Saturday, 14 July 2012

The gorge country of Qinghai.

It rained heavily for most of the night. I know this for a fact, as the roof leaked and water poured virtually non-stop, on to the carpet, right next to my bed! Despite this minor set back, I slept well and was raring to go! It was dark outside as we climbed into the four wheel drives, but not cold! Great! First time for everything! Yushu was deserted at this early hour but we could see the destruction that the earthquake had wrecked on this town. Lots of tents and temporary shelters still to be seen. I look to the skyline as dawn is breaking and see that this town is in a wonderful setting. The Mekong river has carved a huge gorge through the landscape & this is the route we followed out of town. It was a nice drive.

The road out of town.
Dramatic gorges line the road.
As we slowly descend, it gets greener.

After a couple of hours, we stopped at the base of some high cliffs. It was nice to be here and quickly we spied our prey - the rare and range restricted Roborovski's Rosefinch. A male perches nicely high above us. Yet another stunning Rosefinch to add to our ever burgeoning lists! A rather drabber, sandy female is found nearby. A lone Robin Accentor reminds us that we are still quite high.

Who would have thought that the Mekong river
 gets so big & travels so far?

 Everyone is smiling this morning after this start! We move on further down the valley, closely following the mighty Mekong.
The sun comes out and light plays across the gorges that flank us on both sides. It is a stunning location, more akin to the Alps, than Asia and a far cry from those endless grasslands and those high mountain passes.
White-eared Pheasant habitat.

Our destination is Nangqian our base for the next five nights! It will be great to stay put for a while. But before we get there, we have a couple of stops for birding. One of our stops is a lightly wooded valley with large open areas, we scan feverishly, because one of our most wanted birds hides and lives here - the magnificant White-eared Pheasant! Quickly, we find a couple, then a few more, until eleven are seen dotted across the hillside. They are quite far, but still provide good scope views. What a bird!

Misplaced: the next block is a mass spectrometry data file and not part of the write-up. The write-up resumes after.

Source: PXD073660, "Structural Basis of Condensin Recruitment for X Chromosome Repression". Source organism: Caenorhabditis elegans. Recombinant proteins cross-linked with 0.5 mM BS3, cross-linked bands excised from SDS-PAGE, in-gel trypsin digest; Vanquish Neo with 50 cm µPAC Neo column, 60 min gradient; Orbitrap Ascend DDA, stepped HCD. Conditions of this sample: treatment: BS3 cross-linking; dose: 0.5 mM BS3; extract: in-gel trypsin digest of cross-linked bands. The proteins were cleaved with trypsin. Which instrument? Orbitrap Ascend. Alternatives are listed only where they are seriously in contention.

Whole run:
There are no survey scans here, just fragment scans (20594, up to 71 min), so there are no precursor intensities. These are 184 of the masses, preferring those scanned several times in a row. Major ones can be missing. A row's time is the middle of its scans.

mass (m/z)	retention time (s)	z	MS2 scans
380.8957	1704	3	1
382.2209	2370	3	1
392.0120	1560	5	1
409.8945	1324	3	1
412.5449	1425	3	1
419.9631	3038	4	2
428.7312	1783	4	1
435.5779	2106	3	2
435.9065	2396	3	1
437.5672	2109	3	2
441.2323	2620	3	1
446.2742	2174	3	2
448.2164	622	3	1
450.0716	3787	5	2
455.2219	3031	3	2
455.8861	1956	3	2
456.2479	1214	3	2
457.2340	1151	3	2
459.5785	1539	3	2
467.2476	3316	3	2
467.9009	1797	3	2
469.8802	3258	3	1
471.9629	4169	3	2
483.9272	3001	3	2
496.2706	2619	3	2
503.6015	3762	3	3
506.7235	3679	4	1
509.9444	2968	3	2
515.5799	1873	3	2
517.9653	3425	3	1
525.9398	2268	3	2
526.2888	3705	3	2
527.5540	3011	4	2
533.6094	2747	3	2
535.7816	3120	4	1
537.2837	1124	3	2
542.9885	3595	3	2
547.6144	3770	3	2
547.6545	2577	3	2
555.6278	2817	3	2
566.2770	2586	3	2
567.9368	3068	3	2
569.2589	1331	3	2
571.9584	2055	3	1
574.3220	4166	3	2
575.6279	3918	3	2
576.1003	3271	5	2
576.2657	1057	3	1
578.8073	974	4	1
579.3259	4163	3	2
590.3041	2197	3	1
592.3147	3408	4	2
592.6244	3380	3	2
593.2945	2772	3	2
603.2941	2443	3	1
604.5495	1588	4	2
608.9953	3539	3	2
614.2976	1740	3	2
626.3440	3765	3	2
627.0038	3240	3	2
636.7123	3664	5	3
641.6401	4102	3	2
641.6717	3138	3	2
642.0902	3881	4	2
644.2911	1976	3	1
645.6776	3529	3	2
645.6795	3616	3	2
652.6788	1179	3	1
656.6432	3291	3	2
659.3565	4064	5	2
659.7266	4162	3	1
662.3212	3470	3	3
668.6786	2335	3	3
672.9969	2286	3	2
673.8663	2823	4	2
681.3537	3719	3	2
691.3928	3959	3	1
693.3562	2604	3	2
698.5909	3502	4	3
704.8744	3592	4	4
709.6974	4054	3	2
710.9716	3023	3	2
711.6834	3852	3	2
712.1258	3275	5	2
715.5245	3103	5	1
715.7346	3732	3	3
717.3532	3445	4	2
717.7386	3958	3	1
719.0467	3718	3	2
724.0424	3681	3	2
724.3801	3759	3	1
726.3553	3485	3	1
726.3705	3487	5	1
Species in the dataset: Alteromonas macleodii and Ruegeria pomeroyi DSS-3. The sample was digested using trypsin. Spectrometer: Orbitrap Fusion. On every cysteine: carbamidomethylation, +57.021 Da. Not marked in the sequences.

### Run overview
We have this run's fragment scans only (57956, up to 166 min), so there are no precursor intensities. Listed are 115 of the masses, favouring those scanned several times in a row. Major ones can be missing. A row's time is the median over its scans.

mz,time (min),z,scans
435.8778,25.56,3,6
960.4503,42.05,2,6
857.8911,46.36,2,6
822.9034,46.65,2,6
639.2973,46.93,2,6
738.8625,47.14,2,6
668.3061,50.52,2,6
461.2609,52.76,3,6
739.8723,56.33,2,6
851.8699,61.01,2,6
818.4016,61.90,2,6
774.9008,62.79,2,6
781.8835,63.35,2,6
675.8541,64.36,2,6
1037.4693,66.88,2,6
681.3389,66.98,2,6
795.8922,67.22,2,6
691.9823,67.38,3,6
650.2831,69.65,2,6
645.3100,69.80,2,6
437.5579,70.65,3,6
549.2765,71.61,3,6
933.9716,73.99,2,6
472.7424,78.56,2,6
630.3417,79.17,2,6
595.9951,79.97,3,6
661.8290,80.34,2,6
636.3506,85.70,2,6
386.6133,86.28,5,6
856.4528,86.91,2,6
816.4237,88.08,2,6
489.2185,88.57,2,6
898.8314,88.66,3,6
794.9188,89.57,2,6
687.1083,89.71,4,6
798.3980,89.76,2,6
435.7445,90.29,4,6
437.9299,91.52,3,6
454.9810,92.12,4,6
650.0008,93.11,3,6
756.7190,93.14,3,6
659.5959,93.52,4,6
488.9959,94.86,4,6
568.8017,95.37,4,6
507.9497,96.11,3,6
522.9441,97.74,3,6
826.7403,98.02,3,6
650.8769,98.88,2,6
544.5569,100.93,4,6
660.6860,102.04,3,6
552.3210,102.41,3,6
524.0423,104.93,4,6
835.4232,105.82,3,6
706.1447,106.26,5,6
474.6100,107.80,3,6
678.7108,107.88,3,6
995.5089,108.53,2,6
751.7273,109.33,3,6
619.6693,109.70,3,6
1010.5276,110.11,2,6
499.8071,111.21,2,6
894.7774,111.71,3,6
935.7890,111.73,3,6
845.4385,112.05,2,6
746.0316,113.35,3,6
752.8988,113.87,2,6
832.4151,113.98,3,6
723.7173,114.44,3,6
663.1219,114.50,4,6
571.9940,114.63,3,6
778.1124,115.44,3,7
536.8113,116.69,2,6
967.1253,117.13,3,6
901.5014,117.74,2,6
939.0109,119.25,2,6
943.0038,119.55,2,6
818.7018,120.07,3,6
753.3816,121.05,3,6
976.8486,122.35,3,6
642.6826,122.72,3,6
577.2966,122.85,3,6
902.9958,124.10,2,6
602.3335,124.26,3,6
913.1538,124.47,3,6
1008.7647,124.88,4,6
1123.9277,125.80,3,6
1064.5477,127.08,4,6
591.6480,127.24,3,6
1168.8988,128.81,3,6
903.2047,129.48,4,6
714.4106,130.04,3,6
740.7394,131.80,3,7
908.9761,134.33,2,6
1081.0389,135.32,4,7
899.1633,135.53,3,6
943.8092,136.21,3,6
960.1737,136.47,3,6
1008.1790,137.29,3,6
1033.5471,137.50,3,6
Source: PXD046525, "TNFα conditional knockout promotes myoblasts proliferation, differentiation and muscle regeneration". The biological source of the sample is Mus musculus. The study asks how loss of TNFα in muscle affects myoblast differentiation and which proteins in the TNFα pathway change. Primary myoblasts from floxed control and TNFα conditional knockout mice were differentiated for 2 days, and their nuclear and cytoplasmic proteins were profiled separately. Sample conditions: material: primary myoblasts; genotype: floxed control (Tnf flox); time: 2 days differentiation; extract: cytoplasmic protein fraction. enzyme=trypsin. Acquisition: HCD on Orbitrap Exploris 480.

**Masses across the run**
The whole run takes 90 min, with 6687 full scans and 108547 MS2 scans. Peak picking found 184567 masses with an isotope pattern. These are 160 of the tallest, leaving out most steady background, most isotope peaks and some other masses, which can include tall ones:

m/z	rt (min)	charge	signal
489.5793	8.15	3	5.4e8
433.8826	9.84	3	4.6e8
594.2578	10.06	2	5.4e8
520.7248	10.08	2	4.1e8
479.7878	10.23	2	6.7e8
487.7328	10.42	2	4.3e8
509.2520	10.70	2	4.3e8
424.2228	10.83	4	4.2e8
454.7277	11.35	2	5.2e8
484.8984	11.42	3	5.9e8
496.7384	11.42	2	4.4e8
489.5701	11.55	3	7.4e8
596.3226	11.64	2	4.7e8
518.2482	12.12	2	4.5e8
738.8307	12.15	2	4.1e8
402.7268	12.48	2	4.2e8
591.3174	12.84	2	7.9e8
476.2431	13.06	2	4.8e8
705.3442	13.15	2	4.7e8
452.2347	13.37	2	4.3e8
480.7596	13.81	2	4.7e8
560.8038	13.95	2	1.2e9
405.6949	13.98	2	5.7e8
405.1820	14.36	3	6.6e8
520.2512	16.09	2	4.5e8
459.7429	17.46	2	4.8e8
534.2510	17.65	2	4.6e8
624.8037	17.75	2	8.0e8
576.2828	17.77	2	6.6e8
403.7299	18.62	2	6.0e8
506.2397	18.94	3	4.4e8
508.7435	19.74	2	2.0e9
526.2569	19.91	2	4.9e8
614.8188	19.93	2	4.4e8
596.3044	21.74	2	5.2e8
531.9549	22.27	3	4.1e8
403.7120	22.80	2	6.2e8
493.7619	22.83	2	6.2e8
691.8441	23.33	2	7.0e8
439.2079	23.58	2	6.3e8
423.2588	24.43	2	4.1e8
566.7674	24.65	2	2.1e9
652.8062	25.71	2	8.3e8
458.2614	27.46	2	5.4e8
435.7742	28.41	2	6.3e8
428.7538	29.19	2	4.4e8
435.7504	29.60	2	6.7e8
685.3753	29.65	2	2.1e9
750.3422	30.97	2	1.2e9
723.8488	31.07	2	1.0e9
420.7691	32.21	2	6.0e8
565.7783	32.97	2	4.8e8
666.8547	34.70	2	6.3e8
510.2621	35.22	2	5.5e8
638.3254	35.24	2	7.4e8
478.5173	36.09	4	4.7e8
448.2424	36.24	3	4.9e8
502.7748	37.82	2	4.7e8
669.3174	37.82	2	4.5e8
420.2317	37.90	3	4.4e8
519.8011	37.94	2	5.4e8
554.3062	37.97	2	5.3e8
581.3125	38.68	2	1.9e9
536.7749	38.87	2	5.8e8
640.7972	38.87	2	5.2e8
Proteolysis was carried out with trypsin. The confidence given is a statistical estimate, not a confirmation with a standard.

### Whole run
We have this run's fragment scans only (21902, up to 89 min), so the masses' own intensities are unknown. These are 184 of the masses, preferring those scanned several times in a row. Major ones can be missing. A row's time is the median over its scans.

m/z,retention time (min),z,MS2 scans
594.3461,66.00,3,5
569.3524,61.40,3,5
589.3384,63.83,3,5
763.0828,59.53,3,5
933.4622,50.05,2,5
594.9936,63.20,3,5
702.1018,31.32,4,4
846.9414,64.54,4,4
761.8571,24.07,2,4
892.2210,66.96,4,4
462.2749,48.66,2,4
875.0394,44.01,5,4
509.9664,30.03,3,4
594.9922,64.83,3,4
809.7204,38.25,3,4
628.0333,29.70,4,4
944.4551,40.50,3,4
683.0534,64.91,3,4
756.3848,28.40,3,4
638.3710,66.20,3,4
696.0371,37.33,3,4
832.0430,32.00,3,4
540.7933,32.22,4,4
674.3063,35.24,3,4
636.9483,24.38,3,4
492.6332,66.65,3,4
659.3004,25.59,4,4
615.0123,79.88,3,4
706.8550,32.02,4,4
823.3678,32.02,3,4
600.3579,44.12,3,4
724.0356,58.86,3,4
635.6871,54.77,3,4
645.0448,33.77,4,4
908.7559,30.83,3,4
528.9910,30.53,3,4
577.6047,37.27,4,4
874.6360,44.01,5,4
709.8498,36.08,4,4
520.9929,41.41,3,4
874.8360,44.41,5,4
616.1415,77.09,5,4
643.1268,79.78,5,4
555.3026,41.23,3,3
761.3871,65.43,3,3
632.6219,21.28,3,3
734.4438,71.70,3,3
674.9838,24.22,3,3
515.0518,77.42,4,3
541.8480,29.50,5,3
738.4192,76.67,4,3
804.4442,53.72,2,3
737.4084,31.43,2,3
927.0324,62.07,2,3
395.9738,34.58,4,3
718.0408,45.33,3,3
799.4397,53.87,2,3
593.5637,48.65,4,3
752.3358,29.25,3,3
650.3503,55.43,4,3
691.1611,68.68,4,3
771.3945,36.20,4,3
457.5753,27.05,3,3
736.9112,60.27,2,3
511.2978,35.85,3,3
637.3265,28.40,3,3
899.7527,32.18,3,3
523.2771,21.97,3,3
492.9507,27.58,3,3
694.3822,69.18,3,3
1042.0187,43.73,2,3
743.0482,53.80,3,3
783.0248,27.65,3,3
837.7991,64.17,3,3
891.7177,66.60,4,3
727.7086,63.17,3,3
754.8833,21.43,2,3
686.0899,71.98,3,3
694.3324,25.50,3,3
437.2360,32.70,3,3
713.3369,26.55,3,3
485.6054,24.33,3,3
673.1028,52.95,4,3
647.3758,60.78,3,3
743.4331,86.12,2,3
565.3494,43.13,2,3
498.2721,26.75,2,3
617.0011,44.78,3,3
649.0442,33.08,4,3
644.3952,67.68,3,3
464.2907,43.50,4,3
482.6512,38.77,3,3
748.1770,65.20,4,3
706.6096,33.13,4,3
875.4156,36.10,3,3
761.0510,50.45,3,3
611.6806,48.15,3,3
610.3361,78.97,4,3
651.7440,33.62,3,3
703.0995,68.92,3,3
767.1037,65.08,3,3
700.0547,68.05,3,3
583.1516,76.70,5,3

Himalayan Griffons are regular, soaring above the cliffs and an Ibisbill is spotted on the river. Grey-backed Shrikes sit atop high trees. Magpies suddenly become common, these being the bottanensis race of the Common Magpie, which could soon become split as the Tibetan Magpie.

It looks the same in this view!
Check out the primaries!
Daurian Jackdaw.

Another crow, the Daurian Jackdaw also becomes common.

Jesper and I decide that we are having withdrawal symptoms - we haven't yet climbed a steep hill today. We quickly climb an incredibly steep hillside to discover that the others didn't fancy it and are still on the road far below! I am rewarded by my first brilliant White-browed Tit-Warbler. What a bird! I now have the complete set!
We gingerly descend the severe slope and all re-united, we spot a couple of Kozlov's Babax. A bizarre bird, quickly bouncing up and down along the ground between bushes. Kessler's Thrushes seem to be everywhere. Our first Pink-rumped Rosefinches are found and appear to be locally common.

Very shy McNeil's Deer.
A herd of Red Deer are spotted - these of a distinct race known as McNeil's Deer, maybe a future split.
The endemic White-lipped Deer.

White-lipped Deer are seen further down the valley.
We all experience all four seasons today, bright sunshine interpersed with everything else, including a huge destructive hail storm which has to be seen to be believed!

The entrance to the town:
Buddist influence is everywhere.
It is getting late, as we enter Nangqian, our temporary home for the next few nights.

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